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Sunday, Apr 18, 2021

Tycoon picks up America’s Hong Kong assets at discount as ties fray

Tycoon picks up America’s Hong Kong assets at discount as ties fray

“It’s very surprising that the US [government] is willing to sell at this price,” said Vincent Cheung, managing director at Vincorn Consulting and Appraisal.

Hang Lung Properties, led by a billionaire developer who frequently calls for dialogue between the United States and China, has stepped in to pick up the US government’s residential real estate asset in Hong Kong with a discount, just as US-China relations deteriorated to their worst in decades.

The Hong Kong developer, which mainly develops shopping centres and offices, confirmed that it had won a closed tender for six multi-storey buildings at 37 Shouson Hill Road for HK$2.56 billion (US$330 million).

“Hang Lung is pleased to have won the tender for Shouson Hill land,” the developer said in an email to South China Morning Post. “The price of this rare and premium land lot is reasonable, and the purchase is a vote of confidence in Hong Kong’s future.”

The sale price, which works out to HK$54,138 per square foot for one of Hong Kong’s most exclusive residential enclaves, was a 20 per cent discount from the low end of market valuation, from HK$3.2 billion to HK$3.5 billion. The project’s neighbour at 39 Shouson Hill Road was sold in July 2018 to China’s state-controlled conglomerate China Resources for HK$86,800 per square foot.

Ronnie Chan Chi-chung, chairman of Hang Lung Properties, at the company’s annual result press conference in Central on 21 January 2020.

“It wasn’t surprising that the bids made were so low when you consider the tensions between the US and China,” said Vincent Cheung, managing director at Vincorn Consulting and Appraisal. “But it’s very surprising that the US [government] is willing to sell at this price. Only when you have little confidence in a place are you willing to let it go at whatever price you can get.”

Hung Lung said it will redevelop the site into multiple luxury detached houses by 2024, with plans to invest HK$4 billion in the project.

The project was put on the market in May, just as the US government was revoking Hong Kong’s special trade status, turning the city into a pawn in the latest power play with china.

The US State Department hired CBRE in Los Angeles to handle the tender. The six multistorey buildings comprise 26 apartment units and 52 parking bays between them, measuring 47,382 square feet (4,400 square metres) in total, according to CBRE.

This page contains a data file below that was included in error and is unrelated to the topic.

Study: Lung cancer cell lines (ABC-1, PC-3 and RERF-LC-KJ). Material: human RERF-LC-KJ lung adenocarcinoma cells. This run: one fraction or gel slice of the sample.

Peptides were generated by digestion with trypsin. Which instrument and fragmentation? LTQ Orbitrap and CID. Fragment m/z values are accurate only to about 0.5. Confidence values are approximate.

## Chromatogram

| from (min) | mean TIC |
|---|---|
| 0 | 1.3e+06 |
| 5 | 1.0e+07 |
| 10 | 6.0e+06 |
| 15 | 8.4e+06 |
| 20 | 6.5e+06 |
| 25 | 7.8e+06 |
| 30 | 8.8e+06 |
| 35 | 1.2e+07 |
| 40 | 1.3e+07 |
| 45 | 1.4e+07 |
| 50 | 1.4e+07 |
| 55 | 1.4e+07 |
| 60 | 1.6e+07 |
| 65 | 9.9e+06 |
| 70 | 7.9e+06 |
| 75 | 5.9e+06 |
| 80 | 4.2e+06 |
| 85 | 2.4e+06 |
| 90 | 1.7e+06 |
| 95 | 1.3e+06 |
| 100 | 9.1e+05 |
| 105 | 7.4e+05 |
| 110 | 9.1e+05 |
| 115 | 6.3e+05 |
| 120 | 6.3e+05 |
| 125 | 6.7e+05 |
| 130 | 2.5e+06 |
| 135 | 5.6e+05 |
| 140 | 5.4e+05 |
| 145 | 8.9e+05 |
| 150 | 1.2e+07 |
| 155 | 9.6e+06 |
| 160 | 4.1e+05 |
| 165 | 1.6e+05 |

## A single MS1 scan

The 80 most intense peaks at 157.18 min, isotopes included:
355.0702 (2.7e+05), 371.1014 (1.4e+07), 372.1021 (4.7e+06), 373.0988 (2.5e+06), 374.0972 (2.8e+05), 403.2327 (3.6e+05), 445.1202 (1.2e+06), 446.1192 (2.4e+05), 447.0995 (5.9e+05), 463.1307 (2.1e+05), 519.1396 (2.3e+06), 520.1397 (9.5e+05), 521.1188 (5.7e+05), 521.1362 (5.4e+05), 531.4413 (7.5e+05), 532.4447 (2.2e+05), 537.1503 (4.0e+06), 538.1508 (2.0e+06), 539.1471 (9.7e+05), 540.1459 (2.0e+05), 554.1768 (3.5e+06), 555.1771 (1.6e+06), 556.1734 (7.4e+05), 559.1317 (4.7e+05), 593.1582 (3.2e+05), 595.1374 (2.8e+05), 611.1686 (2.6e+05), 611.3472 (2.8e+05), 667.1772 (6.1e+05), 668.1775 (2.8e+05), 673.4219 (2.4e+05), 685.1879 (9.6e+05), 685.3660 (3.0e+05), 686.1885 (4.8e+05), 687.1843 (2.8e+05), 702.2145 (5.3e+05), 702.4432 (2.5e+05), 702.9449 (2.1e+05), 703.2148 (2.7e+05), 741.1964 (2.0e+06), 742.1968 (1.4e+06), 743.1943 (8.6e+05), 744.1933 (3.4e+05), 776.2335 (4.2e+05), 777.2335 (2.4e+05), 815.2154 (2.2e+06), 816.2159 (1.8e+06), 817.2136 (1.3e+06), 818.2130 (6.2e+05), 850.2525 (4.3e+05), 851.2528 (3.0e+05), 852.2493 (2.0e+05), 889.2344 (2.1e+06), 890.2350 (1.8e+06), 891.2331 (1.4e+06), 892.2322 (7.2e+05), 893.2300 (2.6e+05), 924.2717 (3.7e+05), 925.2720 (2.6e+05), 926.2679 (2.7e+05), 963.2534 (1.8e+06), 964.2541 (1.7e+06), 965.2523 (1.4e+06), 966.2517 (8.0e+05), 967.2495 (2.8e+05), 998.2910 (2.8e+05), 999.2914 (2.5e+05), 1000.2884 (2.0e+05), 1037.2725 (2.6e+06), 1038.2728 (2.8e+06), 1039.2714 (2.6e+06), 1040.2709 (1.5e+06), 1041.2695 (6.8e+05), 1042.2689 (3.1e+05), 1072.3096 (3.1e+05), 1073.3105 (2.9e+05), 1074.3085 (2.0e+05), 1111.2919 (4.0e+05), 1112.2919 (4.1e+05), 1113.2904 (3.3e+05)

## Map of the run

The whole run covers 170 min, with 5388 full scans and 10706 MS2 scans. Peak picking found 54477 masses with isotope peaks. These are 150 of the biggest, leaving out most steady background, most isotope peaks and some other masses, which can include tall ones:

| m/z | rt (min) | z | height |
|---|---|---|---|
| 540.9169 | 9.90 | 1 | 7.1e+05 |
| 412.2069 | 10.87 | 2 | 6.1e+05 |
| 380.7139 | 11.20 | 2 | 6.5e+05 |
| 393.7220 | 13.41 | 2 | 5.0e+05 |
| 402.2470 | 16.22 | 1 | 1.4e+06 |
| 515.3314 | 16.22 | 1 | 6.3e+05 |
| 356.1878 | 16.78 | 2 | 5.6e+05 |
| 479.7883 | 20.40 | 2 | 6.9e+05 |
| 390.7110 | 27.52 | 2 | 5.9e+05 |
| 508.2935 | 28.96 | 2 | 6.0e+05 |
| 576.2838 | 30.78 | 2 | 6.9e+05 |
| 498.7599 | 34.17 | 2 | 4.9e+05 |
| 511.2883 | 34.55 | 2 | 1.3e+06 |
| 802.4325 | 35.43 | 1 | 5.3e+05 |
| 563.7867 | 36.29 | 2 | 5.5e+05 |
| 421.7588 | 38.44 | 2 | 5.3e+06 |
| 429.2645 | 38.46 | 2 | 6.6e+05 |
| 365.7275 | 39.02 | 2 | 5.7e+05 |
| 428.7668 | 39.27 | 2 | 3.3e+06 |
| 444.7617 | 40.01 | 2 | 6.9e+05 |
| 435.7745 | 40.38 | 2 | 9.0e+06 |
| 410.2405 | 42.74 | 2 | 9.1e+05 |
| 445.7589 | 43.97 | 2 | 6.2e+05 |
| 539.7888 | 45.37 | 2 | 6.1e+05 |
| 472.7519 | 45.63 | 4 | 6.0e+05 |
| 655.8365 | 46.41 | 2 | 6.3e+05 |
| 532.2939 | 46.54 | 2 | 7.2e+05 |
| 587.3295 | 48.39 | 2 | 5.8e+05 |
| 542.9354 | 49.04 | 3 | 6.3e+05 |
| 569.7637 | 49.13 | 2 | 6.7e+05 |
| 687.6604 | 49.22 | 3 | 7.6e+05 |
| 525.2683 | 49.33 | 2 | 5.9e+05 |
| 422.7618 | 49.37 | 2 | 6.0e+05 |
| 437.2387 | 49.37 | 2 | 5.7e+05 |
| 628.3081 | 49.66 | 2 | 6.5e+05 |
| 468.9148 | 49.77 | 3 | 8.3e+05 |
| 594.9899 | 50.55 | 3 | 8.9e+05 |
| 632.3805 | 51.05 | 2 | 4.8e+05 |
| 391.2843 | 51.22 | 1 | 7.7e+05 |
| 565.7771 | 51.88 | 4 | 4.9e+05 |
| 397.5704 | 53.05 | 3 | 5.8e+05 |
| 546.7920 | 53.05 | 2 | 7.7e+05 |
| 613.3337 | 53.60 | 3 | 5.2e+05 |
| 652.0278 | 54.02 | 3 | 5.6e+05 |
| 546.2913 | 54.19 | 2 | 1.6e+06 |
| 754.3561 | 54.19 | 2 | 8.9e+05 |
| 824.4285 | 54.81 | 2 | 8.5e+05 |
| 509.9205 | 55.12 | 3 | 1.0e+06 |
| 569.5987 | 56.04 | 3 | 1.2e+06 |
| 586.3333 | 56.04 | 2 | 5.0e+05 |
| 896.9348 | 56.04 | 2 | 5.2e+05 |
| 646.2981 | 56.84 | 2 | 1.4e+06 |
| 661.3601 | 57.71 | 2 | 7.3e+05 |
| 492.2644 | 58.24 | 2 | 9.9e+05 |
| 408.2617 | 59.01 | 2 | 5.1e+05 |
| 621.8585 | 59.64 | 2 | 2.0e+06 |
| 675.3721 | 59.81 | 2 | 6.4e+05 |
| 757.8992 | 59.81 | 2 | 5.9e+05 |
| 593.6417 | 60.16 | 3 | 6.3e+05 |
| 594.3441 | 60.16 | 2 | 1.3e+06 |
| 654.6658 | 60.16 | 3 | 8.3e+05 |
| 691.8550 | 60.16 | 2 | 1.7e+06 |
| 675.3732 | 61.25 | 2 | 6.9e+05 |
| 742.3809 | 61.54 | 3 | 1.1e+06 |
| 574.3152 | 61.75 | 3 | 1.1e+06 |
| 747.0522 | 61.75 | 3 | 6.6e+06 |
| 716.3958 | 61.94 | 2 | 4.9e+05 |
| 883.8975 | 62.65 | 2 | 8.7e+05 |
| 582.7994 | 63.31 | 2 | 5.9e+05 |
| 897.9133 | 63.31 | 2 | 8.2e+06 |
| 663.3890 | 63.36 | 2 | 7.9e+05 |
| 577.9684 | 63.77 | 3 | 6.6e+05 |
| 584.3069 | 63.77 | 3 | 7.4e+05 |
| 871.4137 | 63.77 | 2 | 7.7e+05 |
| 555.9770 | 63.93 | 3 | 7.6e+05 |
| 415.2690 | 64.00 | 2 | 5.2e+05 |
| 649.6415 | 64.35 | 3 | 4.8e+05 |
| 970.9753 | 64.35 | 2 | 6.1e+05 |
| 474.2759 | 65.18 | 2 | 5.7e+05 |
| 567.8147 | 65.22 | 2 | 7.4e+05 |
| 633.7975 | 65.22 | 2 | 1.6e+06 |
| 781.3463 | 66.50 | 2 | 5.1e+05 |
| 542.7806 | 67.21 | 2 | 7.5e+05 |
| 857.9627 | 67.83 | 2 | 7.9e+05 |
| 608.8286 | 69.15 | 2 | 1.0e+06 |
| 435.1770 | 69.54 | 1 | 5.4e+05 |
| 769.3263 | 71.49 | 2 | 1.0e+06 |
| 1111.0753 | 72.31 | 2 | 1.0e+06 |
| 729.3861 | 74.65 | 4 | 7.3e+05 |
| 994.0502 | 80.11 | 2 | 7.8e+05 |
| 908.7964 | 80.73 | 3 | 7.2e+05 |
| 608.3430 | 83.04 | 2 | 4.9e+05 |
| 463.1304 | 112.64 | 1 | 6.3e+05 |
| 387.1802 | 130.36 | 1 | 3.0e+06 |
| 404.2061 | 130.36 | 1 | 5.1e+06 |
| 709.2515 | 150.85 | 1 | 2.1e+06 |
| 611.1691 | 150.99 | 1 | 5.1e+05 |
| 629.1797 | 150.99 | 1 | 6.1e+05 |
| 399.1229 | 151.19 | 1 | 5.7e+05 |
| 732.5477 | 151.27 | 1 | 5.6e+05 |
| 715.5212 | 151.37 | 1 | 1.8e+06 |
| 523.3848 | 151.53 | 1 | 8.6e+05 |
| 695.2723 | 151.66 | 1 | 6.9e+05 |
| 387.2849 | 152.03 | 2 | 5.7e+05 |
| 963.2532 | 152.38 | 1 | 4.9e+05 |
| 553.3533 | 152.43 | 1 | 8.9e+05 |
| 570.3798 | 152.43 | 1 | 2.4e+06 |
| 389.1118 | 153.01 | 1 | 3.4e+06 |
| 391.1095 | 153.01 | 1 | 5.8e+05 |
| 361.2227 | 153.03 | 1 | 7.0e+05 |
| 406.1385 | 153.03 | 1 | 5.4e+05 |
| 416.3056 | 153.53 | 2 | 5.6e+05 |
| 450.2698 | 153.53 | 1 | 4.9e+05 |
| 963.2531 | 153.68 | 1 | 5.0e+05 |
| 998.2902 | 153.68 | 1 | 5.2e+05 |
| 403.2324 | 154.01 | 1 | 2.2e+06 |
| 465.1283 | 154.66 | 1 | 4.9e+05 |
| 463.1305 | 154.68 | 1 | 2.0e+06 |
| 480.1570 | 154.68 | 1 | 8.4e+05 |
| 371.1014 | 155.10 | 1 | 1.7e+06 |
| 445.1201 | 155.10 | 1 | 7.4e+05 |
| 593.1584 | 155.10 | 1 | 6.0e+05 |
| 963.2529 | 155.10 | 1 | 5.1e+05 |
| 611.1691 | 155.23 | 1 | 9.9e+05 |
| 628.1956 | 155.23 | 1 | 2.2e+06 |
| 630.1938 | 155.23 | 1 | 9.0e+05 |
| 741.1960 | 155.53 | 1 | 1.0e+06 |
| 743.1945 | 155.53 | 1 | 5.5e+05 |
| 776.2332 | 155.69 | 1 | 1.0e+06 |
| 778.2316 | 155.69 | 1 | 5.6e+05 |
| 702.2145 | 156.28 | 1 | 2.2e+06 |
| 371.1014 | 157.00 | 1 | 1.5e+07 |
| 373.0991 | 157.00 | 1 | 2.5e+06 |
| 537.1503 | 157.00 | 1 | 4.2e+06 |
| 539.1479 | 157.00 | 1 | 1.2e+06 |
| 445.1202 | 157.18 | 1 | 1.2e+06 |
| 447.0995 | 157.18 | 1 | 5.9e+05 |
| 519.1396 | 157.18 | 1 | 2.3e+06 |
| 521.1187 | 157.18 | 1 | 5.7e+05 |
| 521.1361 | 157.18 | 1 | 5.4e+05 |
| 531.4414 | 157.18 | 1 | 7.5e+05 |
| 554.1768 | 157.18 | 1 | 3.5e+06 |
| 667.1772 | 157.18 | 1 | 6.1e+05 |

The project offers breathtaking views of Deep Water Bay from a gated community accessible via a private driveway from Shouson Hill Road. A small swimming pool is shared by the two largest of the six buildings, complete with a gazebo between them.

The entire project was estimated at between HK$3.1 billion and up to HK$5 billion according to valuers, less than the HK$5.93 billion fetched in June 2018 at 39 Shouson Hill Road, according to the tender document.

A aerial view of 37 Shouson Hill Road (six multi-storey mansions) on Hong Kong Island on 30 May 2020.

Hang Lung has been investing in the mainland China since the 1990s, starting with its landmark Plaza 66 and Grand Gateway 66 projects in Shanghai. It has been expanding its presence in other secondary cities such as Shenyang, Jinan, Wuxi, Tianjin, Dalian, Kunming, Wuhan and Hangzhou with projects under the ‘66” brand.

China has become an increasingly important contributor to Hang Lung’s assets and income. The company achieved HK$4.54 billion revenue from property leasing in China, accounting for 53 per cent of the total for the end year 2019.

Chan, born in 1949, is chairman of the board of trustees of the Asia Society in Hong Kong, a non-profit organisation founded in 1956 by John D. Rockefeller III, with the mission of educating the world about Asia.

He is a frequently interlocutor on China-related affairs, and doesn’t shy from having verbal jousts with journalists on political issues including the Hong Kong’s year-long anti-government protests and the national security law enacted by the Chinese legislature for Hong Kong.

The US government bought the land at 37 Shouson Hill Road in June 1948 for an unknown price when Hong Kong was still a British colony, according to public records at the Land Registry. Construction on the site was completed in 1983.

Details of the tender came to light hours after Trump announced that he would revoke Hong Kong’s special customs status, in response to the Chinese legislature’s announcement last week of introducing a national security law for the city.

“The State Department’s Bureau of Overseas Buildings Operations regularly reviews the US Government’s overseas real estate holdings as part of its global reinvestment programme,” the US Consulate Genera in Hong Kong said in May when the tender was announced.

“As part of that programme, the State Department has decided to sell the Shouson Hill property, and at the same time, invest in enhancing other US Government-owned assets in Hong Kong, including the US Consulate General’s office building.

The reinvestment programme reinforces the US Government’s presence in Hong Kong by ensuring its facilities are able to perform to the highest long-term standards.”

Trump’s plan would affect a “full range of agreements” from an extradition treaty to commercial relations, he said, after his Secretary of State Mike Pompeo said Hong Kong could no longer be considered be a region that is autonomous from Beijing’s rule.

(Corrects in paragraph eight and throughout story to make clear the project comprises six buildings with a total of 26 flats between them, not six separate “mansions.”)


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